The Book of Common Worship
A No Go
Dr. Richard Allen Bodey, who died January 26, 2013, taught homiletics and worship in the old days at Reformed Theological Seminary. His courses proved to be some of the most valuable I took. He also provided some of my more colorful memories of seminary days.
His sermon criticisms were legendary for spilling seminarians’ blood (back in the day when seniors preached before whole student body and faculty followed by public criticism). In my first year he went ballistic when a senior titled his Thanksgiving sermon, “Let’s Talk Turkey.” Several us remember when an adjunct professor, a Reformed Baptist, who could be something of a comedian, preached in chapel. As the preacher went on illustrating the state of the sinner by talking to an imaginary dead man and students chuckled, the red crawled up Bodey’s neck to the crown of his head.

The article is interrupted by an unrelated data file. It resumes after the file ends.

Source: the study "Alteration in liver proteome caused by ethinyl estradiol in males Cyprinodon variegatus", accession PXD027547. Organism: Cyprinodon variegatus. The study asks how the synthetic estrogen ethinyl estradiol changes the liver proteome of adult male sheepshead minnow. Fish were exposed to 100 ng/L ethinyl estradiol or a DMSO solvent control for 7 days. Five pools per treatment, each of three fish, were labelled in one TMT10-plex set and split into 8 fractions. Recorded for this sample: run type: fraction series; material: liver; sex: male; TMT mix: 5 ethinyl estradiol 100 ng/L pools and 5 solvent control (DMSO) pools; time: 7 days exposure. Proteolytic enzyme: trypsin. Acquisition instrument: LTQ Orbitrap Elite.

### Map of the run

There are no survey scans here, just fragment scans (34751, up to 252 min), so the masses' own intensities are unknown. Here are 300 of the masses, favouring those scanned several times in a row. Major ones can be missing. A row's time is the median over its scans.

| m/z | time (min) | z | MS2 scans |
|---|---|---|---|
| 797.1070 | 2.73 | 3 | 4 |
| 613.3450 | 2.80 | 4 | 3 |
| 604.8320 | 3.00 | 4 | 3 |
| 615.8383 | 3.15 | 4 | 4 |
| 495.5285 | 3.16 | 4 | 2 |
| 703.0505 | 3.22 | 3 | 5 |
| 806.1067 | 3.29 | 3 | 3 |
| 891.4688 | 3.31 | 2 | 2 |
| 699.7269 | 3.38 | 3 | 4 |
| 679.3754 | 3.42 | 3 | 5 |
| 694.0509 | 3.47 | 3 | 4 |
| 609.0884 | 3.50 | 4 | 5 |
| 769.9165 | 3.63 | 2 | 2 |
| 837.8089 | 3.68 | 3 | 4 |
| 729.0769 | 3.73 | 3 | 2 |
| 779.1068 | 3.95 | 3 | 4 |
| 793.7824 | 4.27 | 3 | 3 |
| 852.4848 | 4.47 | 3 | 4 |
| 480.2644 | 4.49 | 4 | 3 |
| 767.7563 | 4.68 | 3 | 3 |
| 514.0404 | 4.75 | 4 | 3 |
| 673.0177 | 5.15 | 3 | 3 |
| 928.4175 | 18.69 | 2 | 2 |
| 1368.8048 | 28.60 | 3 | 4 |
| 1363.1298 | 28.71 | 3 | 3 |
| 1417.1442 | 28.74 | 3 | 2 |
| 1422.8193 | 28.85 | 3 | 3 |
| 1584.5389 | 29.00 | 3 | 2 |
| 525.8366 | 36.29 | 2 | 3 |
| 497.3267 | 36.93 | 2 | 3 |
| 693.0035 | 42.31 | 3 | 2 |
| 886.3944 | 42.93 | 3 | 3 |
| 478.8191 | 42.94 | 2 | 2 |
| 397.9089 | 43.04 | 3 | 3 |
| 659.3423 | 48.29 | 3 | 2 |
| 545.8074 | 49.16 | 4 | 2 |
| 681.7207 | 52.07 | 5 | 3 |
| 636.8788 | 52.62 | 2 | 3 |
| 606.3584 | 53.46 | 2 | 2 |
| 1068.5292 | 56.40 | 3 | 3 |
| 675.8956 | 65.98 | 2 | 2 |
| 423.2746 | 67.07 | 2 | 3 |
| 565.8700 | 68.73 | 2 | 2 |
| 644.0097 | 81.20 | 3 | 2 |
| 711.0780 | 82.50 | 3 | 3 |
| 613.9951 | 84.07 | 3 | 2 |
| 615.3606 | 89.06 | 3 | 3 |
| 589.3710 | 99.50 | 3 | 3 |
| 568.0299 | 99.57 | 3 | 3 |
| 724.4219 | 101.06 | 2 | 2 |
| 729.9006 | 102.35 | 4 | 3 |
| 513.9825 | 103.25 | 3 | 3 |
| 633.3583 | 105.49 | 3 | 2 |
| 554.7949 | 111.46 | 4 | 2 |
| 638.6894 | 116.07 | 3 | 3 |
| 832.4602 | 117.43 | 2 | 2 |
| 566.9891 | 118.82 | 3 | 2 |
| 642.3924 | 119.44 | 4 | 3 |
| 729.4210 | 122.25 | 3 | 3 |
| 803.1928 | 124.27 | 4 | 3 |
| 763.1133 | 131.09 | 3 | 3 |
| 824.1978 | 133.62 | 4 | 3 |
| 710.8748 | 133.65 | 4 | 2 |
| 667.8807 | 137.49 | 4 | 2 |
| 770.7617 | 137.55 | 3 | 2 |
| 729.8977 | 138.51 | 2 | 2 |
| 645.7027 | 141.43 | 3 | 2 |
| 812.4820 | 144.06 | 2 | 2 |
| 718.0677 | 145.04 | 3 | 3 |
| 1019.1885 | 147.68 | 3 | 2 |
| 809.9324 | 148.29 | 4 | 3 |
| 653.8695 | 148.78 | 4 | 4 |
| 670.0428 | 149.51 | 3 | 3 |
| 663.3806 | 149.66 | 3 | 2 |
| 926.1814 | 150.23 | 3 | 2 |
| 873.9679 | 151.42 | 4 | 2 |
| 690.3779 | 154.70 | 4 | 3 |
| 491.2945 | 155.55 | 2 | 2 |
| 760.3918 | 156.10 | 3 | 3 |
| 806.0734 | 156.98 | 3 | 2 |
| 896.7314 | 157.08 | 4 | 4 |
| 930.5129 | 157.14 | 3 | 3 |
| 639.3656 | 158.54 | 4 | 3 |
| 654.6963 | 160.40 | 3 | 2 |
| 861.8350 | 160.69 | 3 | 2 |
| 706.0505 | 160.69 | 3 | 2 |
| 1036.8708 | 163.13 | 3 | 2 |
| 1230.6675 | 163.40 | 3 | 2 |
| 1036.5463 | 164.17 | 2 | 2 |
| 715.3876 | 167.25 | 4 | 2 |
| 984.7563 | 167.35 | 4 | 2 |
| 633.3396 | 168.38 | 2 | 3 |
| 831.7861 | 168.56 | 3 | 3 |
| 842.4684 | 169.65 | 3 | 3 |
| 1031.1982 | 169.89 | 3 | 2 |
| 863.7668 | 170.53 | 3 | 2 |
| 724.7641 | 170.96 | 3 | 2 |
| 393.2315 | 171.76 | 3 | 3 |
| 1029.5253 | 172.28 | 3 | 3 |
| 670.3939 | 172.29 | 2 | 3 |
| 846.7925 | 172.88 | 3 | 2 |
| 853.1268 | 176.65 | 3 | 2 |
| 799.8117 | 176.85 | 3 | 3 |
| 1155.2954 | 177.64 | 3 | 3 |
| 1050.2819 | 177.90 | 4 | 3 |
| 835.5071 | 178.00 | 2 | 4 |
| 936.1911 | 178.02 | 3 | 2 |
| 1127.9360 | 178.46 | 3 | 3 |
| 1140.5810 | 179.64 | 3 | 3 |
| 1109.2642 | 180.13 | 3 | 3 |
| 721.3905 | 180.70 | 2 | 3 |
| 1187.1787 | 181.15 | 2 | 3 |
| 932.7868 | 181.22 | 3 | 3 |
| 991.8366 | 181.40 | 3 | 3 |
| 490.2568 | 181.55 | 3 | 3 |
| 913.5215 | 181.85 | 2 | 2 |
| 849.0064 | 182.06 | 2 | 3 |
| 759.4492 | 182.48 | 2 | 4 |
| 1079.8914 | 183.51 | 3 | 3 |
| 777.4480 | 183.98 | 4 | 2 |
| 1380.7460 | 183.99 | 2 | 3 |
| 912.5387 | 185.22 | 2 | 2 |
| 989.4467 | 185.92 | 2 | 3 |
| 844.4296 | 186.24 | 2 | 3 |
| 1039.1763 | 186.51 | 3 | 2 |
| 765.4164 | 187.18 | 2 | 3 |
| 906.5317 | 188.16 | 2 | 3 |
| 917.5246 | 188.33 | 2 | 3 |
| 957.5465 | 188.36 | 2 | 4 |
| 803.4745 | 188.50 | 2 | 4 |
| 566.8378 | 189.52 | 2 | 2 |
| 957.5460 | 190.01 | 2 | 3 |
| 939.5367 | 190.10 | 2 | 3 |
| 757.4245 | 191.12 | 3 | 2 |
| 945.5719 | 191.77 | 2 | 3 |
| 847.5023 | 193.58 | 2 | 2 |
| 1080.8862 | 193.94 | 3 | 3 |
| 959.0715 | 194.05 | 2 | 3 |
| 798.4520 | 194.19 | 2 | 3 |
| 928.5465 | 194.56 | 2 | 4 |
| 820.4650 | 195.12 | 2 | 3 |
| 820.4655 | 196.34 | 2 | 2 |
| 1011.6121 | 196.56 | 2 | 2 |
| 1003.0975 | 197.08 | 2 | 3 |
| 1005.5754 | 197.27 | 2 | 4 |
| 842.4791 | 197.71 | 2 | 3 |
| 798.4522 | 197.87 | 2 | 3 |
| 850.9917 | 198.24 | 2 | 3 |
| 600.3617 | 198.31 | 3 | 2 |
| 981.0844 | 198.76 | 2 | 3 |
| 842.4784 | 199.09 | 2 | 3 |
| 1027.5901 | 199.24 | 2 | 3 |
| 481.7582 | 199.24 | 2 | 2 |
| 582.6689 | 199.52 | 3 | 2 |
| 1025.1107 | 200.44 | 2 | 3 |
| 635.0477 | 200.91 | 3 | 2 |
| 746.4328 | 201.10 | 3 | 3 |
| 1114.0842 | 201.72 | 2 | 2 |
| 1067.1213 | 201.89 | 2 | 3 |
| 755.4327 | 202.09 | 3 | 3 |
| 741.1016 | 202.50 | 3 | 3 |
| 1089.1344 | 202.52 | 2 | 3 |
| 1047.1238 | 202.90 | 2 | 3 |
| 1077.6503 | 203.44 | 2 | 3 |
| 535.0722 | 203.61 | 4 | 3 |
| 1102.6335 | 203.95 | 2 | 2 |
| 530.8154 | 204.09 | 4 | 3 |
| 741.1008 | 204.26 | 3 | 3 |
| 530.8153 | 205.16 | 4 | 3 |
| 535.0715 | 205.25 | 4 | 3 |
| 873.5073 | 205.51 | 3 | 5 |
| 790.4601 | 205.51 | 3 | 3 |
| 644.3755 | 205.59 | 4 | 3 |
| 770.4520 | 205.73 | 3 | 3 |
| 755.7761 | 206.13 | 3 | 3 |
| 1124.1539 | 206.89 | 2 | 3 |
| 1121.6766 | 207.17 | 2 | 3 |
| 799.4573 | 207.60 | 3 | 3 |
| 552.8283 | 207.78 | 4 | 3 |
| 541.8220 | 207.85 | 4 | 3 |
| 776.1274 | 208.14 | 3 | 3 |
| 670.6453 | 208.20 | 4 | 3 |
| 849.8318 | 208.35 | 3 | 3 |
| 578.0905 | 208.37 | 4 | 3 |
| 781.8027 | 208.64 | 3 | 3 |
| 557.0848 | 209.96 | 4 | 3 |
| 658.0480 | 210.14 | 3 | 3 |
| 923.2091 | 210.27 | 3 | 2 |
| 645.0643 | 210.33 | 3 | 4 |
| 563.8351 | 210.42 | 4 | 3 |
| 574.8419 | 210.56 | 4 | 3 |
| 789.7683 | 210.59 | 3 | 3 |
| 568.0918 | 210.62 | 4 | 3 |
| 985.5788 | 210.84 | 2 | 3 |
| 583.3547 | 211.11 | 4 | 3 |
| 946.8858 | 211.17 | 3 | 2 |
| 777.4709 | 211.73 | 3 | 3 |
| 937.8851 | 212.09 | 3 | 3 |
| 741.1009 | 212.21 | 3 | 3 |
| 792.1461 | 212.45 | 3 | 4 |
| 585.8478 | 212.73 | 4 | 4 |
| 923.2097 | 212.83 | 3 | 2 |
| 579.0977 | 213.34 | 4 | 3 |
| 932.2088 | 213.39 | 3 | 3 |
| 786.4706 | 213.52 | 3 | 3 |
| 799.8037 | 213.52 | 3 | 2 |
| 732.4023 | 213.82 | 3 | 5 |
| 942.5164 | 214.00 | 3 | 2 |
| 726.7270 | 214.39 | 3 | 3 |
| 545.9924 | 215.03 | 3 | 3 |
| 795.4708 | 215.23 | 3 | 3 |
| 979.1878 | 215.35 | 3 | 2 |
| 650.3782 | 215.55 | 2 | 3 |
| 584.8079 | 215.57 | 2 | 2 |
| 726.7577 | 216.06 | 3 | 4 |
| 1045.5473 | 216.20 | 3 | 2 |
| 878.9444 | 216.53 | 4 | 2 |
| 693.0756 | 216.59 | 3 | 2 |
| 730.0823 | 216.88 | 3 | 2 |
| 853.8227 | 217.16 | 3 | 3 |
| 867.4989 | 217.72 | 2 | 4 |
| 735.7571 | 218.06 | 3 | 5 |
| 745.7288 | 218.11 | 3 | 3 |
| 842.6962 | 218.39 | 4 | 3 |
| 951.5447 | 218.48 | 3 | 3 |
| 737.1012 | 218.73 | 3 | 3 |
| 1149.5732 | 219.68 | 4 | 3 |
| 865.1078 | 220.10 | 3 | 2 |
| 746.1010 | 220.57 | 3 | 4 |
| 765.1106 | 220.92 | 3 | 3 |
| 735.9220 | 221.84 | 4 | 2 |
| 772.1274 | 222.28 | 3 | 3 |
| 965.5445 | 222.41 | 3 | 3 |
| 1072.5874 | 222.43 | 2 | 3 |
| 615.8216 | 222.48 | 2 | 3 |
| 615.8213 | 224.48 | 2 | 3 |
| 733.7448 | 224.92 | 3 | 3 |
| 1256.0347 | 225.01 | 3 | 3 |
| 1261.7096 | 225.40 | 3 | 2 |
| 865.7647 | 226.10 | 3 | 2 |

When I received my text for my first year sermon and looked it up, I read, “And he had a name which no man knew but he himself.” It turned out the the wrong letter had been placed after the verse number, and the text was supposed to be “On his head were many diadems.” That did not seem a big improvement to me.
He was mostly all business, but he had sense of humor, as was demonstrated the day he addressed the question of what to do if, as you prepared to baptize a child, you found that no water was in the font. Even Mr Bodey laughed when, after he recommended you proceed rather than wait for water to be brought, Joey Pipa exclaimed, “That would be like doing a circumcision with a rubber knife!”